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A grand jury in New York voted Wednesday to indict disgraced producer Harvey Weinstein on charges of rape, stemming from evidence that Weinstein forced a woman to perform oral sex on him in his office, and that he raped a second woman at a hotel, according to the Manhattan district attorney. The indictment has been expected by the public since dozens of allegations of sexual misconduct against Weinstein surfaced last year, and several months of investigative work by prosecutors and police concluded with the arrest and indictment of Weinstein this week.

“This indictment brings the defendant another step closer to accountability for the crimes of violence with which he is now charged,” Manhattan district attorney Cyrus R. Vance Jr. said in a statement.

Mr. Weinstein surrendered to police Friday and was charged with first-degree rape and other offenses. District attorney Vance Jr. was required to obtain a grand jury indictment on these charges within six months of an arrest, but prosecutors moved rapidly after Weinstein declared he would refuse to testify in his own defense before a grand jury.

The criminal indictment charges Weinstein with first-degree and third-degree rape, and a first-degree criminal sexual act. The highest charges carry a potential of five to 25 years behind bars, if convicted. Weinstein was released Friday after surrendering his passport and posting $1 million bail.

The superstar producer, known for making award-winning films, has become an international symbol of sexual misconduct and the catalyst for the global #MeToo movement. Lucia Evans, who told The New Yorker that Weinstein forced her to perform oral sex acts during what she believed was a casting opportunity at Weinstein’s TriBeCa office in 2004, co-operated with the district attorney’s office in the investigation. Her testimony resulted in the charge of first-degree criminal sexual acts against Weinstein.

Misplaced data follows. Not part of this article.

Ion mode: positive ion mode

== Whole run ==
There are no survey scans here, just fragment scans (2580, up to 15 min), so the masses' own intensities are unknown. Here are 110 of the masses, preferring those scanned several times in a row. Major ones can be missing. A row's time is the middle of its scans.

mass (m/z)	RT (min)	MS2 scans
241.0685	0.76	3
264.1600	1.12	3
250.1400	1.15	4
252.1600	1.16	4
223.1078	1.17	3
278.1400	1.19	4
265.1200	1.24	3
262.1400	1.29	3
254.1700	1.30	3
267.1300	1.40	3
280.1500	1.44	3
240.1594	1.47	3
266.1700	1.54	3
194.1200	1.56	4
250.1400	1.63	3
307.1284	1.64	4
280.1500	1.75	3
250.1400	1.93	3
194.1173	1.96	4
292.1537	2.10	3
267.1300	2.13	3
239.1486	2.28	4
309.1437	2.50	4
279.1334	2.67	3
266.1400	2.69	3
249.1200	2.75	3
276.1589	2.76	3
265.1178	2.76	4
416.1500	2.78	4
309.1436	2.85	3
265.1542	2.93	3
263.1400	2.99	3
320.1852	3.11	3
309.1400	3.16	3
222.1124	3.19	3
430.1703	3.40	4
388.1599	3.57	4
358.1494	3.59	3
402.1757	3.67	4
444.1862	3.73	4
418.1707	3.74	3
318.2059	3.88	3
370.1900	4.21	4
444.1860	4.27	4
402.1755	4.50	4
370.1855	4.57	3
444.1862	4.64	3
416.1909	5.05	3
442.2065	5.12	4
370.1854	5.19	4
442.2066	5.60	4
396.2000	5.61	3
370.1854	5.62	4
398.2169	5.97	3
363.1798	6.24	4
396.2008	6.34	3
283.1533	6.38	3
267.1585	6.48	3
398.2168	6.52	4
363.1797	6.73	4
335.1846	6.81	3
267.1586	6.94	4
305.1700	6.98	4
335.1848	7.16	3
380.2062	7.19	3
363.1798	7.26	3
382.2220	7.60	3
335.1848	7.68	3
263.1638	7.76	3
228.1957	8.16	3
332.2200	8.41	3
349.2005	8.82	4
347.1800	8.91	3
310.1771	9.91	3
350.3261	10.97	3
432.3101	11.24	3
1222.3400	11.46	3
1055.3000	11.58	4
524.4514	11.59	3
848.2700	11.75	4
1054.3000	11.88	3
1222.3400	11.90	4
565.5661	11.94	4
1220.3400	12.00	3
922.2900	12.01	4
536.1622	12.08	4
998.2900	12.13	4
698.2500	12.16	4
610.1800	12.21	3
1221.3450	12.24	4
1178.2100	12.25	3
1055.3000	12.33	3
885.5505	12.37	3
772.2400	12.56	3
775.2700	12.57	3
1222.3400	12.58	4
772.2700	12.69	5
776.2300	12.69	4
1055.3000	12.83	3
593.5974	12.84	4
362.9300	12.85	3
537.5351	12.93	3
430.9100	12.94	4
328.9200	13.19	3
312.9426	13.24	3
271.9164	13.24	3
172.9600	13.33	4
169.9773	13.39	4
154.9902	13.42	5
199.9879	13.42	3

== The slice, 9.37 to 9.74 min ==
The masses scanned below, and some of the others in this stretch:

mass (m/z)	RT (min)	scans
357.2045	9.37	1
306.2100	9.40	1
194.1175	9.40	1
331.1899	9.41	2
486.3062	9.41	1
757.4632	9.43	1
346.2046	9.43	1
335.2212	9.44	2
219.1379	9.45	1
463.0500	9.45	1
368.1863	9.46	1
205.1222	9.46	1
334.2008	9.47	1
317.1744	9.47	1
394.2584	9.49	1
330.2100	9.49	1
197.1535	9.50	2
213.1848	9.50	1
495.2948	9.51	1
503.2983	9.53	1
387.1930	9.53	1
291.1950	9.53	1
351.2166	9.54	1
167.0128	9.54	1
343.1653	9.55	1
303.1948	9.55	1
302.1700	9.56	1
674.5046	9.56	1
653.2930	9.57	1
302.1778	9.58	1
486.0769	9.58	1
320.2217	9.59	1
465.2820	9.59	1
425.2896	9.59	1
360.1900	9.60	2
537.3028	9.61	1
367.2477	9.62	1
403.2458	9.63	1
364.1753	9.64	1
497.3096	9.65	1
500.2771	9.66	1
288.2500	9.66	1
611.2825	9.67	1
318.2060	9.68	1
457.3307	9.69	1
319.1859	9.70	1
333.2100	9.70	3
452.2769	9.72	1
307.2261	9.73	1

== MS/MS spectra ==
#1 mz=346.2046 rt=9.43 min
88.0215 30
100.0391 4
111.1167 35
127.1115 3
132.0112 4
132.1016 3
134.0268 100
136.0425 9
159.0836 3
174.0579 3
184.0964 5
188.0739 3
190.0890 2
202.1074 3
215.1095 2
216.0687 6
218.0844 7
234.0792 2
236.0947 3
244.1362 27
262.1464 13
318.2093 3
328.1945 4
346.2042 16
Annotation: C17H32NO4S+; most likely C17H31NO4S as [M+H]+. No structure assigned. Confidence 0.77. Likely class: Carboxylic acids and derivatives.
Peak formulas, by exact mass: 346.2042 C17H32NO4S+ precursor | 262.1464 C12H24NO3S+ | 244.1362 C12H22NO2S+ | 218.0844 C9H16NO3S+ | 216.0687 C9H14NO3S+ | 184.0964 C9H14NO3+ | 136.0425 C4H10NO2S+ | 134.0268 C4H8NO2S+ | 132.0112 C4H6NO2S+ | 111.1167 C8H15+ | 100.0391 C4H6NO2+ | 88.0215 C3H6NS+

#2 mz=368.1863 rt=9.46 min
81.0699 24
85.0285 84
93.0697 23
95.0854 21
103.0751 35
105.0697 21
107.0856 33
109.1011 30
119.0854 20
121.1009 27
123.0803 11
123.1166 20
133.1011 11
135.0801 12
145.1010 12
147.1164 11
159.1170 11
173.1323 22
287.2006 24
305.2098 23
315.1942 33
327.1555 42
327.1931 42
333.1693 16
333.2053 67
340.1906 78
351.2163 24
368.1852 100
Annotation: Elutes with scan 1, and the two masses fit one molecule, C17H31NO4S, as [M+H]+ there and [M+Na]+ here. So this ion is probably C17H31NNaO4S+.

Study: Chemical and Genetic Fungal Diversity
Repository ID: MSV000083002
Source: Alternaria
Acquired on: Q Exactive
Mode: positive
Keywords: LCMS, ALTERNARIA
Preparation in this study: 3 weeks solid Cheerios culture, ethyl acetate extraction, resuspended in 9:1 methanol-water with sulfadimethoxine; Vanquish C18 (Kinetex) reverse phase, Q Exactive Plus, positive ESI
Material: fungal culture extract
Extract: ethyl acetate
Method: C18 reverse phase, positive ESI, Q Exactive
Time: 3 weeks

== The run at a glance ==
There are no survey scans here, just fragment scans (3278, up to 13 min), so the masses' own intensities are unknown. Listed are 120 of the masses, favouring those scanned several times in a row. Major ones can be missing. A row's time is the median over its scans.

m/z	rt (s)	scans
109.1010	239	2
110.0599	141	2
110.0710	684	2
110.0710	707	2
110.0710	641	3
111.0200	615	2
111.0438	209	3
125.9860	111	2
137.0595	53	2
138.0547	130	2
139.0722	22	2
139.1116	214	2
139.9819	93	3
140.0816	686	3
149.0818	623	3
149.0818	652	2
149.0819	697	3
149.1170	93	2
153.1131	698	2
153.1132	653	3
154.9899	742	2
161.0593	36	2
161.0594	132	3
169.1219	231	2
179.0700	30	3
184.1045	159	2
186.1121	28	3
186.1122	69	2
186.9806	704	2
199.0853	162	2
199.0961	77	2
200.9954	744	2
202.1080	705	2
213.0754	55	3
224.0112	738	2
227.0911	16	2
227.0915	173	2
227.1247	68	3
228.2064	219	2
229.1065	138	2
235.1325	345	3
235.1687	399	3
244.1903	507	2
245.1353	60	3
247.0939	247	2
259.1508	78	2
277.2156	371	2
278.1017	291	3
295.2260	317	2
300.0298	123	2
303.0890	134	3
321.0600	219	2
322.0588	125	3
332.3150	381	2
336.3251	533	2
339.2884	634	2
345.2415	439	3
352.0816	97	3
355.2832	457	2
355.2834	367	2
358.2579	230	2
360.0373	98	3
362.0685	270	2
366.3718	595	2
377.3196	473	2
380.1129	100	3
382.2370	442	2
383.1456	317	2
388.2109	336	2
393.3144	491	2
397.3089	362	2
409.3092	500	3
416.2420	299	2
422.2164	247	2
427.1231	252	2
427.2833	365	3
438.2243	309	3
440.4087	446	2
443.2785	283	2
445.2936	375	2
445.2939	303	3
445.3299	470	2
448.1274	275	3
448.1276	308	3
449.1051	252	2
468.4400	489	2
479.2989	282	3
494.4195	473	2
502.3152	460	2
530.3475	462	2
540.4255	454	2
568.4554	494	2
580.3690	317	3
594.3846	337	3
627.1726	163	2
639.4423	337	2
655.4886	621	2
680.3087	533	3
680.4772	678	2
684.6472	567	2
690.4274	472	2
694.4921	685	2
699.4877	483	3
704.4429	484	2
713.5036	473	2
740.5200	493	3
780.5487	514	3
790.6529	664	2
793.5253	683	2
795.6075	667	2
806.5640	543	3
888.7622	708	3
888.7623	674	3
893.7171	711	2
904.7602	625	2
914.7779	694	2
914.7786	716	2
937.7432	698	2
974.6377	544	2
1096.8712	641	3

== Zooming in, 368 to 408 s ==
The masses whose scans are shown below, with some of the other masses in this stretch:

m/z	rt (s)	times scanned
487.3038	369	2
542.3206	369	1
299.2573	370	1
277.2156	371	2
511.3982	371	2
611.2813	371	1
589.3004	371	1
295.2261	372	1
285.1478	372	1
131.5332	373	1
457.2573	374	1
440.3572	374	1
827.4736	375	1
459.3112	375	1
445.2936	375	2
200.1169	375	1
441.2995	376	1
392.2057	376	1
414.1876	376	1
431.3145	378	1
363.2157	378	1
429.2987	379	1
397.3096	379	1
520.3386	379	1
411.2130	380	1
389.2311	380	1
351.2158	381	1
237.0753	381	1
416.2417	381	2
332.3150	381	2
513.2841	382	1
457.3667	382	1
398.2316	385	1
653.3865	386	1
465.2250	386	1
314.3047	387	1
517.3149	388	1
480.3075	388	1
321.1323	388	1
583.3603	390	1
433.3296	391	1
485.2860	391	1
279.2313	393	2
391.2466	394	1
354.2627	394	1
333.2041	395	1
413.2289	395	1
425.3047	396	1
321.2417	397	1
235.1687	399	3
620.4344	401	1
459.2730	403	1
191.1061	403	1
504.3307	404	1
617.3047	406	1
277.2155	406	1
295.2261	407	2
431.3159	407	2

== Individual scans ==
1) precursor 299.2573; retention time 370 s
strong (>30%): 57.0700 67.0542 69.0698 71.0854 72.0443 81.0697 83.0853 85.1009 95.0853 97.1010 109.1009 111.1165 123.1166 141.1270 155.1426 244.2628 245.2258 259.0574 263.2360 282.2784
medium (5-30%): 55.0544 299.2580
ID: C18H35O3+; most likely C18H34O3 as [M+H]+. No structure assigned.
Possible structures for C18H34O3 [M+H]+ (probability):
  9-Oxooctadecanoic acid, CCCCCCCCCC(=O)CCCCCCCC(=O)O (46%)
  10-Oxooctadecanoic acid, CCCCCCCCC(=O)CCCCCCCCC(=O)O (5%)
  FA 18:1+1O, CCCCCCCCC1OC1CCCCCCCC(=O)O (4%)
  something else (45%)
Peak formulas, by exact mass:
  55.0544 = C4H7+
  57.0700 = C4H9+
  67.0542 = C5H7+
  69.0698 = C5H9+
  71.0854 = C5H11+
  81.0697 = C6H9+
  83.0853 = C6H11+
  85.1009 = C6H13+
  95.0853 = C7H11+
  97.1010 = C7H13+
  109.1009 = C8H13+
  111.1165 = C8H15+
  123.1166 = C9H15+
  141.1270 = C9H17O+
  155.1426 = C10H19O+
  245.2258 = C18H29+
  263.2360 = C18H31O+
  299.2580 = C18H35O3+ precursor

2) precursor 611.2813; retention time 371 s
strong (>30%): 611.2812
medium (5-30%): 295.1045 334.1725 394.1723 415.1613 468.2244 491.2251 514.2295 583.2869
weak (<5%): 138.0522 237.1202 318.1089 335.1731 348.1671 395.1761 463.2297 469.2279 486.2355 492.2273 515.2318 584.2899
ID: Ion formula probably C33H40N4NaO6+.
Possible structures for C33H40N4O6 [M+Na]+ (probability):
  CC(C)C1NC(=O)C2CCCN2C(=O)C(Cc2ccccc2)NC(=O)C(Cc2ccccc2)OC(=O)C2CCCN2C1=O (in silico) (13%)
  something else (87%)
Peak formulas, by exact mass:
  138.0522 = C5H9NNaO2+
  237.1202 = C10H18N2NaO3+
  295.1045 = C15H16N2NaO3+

The identity of the rape victim in the charges against Weinstein is not known at this time, but prosecutors said she was attached by Weinstein on March 18, 2013. “This defendant used his position, money and power to lure young women into situations where he was able to violate them sexually,” the lead prosecutor, Joan Illuzzi, said at Mr. Weinstein’s arraignment. Weinstein’s lawyer, Benjamin Brafman, said both encounter were consensual, arguing Evans did not report the attack for over a decade, and that the second woman continued a romantic relationship with Weinstein for years after the alleged attack.

The district attorney said attempts by Weinstein’s legal team to discredit the legitimacy of the accusers fit his past behavior of manipulation to discredit women’s complaints and keep them silent. “The defendant’s recent assault on the integrity of the survivors and the legal process is predictable,” Vance said in the statement. Brafman said Weinstein would plead not guilty and “vigorously defend against these unsupported allegations that he strongly denies.”

“If this case actually proceeds to trial, we expect Mr. Weinstein to be acquitted,” he said.

Weinstein notified prosecutors that he was willing to provide his narrative to a grand jury, but his legal team later notified prosecutors they had insufficient time to prepare testimony after learning more details about his accusers on Friday. Brafman said the district attorney denied requests to postpone convening a grand jury to accommodate Weinstein’s legal team.

“Regardless of how compelling Mr. Weinstein’s personal testimony might be, an indictment was inevitable due to the unfair political pressure being placed on Cy Vance to secure a conviction of Mr. Weinstein.” Brafman told reporters.

District attorney Vance has faced previous criticism from law enforcement and women’s groups for his choice not to prosecute Weinstein in 2015, when a model accused him of sexual battery during an interview. Vance has defended his decision, saying prosecutors could not prove the case beyond a reasonable doubt.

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